For example, you have two cats that weigh 4.5 lbs each. You can get a 9 lbs Advantage II dosage, use a syringe to get all of the insecticide out of the applicator container, and then half the solution so that you can apply it on both of your cats.
DO NOT try to apply half of the solution right from the applicator as it is opaque, and you have no control over how much you’re pouring on one cat or the other. Use a syringe or get the right commercial dose right off the bat.
Unless you get the incorrect dose of any of these two products, there’s nothing to worry about when it comes to safety. The ingredients are safe when they are applied to the right type of cat.
I have to mention that cats that are younger than 6 weeks of age should not be treated with any of these two spot-on solutions mostly because they probably have a lower weight than that for which Frontline and Advantage II are recommended.
Advantage II is recommended for cats that are at least 9 weeks of age, whereas Frontline is recommended to kittens that are at least 8 weeks of age. So, if you’re in a hurry, Frontline Plus might be the best option for you.
There are alternative ways of getting rid of fleas that a too young kitten might have — including by using a flea comb. On top of that, there are lots of natural sprays and wipes that you can use for the purpose. The important thing here is to keep the flea infestation to a minimum until you are allowed to use an actual insecticide.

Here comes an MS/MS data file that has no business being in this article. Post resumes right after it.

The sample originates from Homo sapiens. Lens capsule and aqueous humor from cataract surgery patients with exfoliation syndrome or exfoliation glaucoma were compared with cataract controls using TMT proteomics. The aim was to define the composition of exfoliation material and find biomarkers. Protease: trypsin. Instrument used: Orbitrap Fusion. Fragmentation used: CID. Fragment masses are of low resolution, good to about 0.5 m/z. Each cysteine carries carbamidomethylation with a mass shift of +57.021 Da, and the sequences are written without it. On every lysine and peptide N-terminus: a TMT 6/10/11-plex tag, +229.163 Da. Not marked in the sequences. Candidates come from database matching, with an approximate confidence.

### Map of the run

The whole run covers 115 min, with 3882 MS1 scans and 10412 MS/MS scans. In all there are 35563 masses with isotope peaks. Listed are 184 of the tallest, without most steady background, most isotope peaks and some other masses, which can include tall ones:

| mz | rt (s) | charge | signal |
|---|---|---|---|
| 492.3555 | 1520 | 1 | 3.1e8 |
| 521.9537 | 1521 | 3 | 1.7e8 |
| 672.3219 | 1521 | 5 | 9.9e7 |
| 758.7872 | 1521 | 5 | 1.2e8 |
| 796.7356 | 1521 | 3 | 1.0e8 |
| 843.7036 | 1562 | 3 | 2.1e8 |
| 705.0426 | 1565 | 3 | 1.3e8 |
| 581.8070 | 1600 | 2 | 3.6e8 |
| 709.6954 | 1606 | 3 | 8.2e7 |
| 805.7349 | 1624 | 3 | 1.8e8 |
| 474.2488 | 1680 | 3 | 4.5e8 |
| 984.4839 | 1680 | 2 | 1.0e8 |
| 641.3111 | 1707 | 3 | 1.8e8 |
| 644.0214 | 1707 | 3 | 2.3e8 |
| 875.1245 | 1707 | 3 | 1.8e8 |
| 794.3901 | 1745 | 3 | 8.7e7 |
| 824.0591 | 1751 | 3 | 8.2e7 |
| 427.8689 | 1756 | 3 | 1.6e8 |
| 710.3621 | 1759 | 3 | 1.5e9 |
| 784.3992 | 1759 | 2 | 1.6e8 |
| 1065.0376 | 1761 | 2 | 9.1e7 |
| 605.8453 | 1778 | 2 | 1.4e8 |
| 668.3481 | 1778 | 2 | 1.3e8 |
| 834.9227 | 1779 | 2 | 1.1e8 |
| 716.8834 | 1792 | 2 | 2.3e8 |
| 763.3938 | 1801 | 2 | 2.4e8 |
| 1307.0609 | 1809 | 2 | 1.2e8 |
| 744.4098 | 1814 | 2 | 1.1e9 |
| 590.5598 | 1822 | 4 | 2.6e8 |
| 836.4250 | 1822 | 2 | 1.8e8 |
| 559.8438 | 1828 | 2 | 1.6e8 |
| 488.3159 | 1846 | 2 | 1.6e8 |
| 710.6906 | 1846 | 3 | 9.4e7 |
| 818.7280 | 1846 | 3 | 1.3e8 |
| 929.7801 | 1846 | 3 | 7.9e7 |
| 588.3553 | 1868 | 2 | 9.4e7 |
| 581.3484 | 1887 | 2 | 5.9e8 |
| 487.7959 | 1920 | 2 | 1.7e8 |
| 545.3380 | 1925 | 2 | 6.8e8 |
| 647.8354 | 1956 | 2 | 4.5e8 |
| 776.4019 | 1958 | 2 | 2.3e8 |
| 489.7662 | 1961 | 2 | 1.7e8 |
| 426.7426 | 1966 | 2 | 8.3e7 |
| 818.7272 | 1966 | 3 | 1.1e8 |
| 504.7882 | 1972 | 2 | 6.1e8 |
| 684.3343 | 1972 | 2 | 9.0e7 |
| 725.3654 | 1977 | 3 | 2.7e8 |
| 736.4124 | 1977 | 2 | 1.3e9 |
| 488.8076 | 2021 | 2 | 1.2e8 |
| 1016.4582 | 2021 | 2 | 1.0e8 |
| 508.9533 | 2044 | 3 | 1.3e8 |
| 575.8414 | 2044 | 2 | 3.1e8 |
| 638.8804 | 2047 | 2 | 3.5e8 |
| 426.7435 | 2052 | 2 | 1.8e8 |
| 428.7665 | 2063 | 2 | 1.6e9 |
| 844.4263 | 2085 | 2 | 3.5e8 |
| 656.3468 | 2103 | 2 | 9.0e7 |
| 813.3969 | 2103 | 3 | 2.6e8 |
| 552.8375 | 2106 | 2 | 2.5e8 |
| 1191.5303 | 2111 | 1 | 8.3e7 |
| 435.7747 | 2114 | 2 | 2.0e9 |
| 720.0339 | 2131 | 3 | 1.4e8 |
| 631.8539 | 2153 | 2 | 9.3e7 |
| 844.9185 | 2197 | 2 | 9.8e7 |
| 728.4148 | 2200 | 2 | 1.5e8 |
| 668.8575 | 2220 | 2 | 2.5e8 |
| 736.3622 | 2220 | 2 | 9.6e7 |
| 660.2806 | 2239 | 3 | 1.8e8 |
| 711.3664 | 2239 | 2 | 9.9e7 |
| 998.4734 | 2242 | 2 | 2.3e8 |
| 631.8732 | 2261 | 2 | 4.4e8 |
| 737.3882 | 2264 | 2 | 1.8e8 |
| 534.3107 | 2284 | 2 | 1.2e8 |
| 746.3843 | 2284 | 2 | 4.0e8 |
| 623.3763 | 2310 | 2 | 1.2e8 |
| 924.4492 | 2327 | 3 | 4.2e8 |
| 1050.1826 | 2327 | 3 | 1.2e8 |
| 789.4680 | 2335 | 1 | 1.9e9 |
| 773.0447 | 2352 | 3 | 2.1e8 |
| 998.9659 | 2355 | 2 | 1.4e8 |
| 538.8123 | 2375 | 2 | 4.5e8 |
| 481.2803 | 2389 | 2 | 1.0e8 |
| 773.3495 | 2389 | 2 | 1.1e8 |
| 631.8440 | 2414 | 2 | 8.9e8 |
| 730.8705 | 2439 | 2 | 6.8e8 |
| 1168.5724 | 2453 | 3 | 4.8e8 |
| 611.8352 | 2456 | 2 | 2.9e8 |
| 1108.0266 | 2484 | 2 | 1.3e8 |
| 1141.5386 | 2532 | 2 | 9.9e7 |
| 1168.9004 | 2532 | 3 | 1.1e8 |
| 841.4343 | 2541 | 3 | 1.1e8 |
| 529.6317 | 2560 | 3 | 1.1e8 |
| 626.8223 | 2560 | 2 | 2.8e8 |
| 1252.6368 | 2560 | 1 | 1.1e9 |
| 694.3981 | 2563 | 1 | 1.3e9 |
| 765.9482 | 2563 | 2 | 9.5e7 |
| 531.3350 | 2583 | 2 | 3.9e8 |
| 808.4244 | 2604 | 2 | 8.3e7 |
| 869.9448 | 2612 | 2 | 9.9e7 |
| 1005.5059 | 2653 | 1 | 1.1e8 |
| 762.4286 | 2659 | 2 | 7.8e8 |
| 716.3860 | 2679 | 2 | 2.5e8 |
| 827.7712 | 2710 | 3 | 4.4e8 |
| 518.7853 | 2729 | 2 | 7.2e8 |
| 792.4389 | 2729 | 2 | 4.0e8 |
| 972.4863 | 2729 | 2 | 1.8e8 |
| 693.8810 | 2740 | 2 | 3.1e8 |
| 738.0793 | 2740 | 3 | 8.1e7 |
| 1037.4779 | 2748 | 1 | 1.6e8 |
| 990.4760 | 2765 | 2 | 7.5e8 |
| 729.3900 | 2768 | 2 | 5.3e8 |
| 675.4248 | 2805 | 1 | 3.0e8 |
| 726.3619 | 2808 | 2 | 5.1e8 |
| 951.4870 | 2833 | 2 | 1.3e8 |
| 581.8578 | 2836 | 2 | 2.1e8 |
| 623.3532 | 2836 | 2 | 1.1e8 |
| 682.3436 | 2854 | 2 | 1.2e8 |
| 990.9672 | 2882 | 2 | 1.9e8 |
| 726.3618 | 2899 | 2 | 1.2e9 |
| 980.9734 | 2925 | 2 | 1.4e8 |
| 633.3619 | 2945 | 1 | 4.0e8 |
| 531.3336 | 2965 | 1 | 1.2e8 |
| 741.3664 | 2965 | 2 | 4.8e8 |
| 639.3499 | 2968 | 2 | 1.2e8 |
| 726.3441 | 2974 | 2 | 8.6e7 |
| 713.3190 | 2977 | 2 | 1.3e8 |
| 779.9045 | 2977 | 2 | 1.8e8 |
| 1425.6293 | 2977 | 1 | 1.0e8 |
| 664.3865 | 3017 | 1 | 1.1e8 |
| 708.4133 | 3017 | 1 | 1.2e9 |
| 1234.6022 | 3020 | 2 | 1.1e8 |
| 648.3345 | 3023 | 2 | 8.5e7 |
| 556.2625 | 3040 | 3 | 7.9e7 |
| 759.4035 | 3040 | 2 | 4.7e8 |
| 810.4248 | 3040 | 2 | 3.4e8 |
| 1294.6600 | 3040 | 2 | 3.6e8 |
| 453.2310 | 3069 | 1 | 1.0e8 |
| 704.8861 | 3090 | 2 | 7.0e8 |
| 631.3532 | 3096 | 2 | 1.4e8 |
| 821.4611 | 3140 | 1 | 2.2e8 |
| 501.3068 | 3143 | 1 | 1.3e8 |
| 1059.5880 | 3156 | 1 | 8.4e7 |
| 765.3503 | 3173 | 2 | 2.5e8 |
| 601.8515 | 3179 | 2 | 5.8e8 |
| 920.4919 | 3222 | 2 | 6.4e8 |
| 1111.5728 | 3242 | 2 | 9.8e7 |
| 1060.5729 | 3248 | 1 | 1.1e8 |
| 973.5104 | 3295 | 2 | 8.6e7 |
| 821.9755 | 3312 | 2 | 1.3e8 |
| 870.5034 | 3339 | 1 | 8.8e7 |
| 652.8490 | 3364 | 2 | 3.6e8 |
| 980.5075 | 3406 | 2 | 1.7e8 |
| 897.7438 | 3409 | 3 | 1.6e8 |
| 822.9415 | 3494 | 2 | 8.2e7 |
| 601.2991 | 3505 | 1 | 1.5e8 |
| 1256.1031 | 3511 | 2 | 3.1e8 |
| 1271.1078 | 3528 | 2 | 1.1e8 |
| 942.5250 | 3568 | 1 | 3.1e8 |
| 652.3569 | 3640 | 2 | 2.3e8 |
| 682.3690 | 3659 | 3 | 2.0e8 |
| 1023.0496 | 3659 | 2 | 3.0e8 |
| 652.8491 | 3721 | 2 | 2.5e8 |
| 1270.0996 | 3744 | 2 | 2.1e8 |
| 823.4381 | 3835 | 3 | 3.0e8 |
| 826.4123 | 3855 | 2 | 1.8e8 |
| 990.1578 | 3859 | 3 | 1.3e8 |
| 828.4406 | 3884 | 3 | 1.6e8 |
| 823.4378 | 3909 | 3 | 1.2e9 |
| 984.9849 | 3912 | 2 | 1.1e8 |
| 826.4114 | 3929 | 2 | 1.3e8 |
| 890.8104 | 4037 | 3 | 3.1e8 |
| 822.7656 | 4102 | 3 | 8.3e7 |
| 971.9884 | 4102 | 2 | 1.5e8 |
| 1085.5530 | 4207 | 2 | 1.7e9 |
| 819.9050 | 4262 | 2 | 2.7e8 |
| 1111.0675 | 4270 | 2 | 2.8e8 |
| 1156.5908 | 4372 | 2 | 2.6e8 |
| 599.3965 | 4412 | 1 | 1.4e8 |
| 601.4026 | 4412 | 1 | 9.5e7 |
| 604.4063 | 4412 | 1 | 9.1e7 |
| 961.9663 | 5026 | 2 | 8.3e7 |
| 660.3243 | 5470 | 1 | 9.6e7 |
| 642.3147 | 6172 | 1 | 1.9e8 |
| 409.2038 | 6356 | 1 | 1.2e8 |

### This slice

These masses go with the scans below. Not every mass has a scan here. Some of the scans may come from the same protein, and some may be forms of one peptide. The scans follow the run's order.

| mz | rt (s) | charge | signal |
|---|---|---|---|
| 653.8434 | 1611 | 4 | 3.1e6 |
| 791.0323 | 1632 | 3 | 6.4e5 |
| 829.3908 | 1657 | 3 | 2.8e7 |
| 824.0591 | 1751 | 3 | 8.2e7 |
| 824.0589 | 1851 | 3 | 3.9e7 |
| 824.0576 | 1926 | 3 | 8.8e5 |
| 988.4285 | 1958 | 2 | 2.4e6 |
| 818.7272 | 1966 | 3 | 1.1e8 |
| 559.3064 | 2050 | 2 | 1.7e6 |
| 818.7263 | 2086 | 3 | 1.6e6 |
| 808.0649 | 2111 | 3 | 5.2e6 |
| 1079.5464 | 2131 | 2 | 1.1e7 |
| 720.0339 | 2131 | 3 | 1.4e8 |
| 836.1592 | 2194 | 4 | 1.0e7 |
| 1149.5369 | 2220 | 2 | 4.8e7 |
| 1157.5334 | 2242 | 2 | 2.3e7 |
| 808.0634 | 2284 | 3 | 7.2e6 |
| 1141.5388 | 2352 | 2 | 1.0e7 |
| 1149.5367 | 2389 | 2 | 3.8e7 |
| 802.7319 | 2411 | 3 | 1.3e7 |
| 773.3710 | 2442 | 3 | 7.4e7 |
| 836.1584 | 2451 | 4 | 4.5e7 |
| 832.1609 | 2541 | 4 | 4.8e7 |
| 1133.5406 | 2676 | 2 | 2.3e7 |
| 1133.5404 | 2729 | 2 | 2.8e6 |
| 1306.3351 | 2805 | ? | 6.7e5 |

Ratings and price
Advantage II seems to have become more popular over time, with it receiving more critical acclaim from cat guardians. The 4-dose option, for example, has over 5,000 reviews at some online marketplaces, and over 80% of them are 5-star ones.
Frontline Plus, on the other hand, is a 3.9-star product out of 5 based on the reviews it has gathered.
There is a significant difference when it comes to price. Since you will have to re-apply the flea product time and again until all the flea pupae are gone, you’re going to have to get several doses.
3 doses of Frontline Plus cost just under thirty bucks while 2 doses of Advantage II cost the same. You can get the larger container with 6 doses of Advantage II, meaning you’ll have enough for 6 months (usually under sixty at most online retailers).
In the end…
In the end, I still trust Bayer more, so I would go with Advantage II. I’ve worked with both while I was practicing, and I can’t say that one is better than the other, but I can say that the likelihood of you purchasing a Frontline counterfeit is much higher.
Plus, you have to consider that it’s a good idea to mix it up once in a while. Fleas tend to become resistant to some types of substances over time. You could use Advantage II for 3 months, then switch to Frontline for the next 3 and so on.
NEVER use flea products made for dogs on cats! Cats are extremely sensitive to some insecticides, including permethrin, which can be found in many dog flea products. Therefore, avoid using Frontline for Dogs or Advantix on a cat.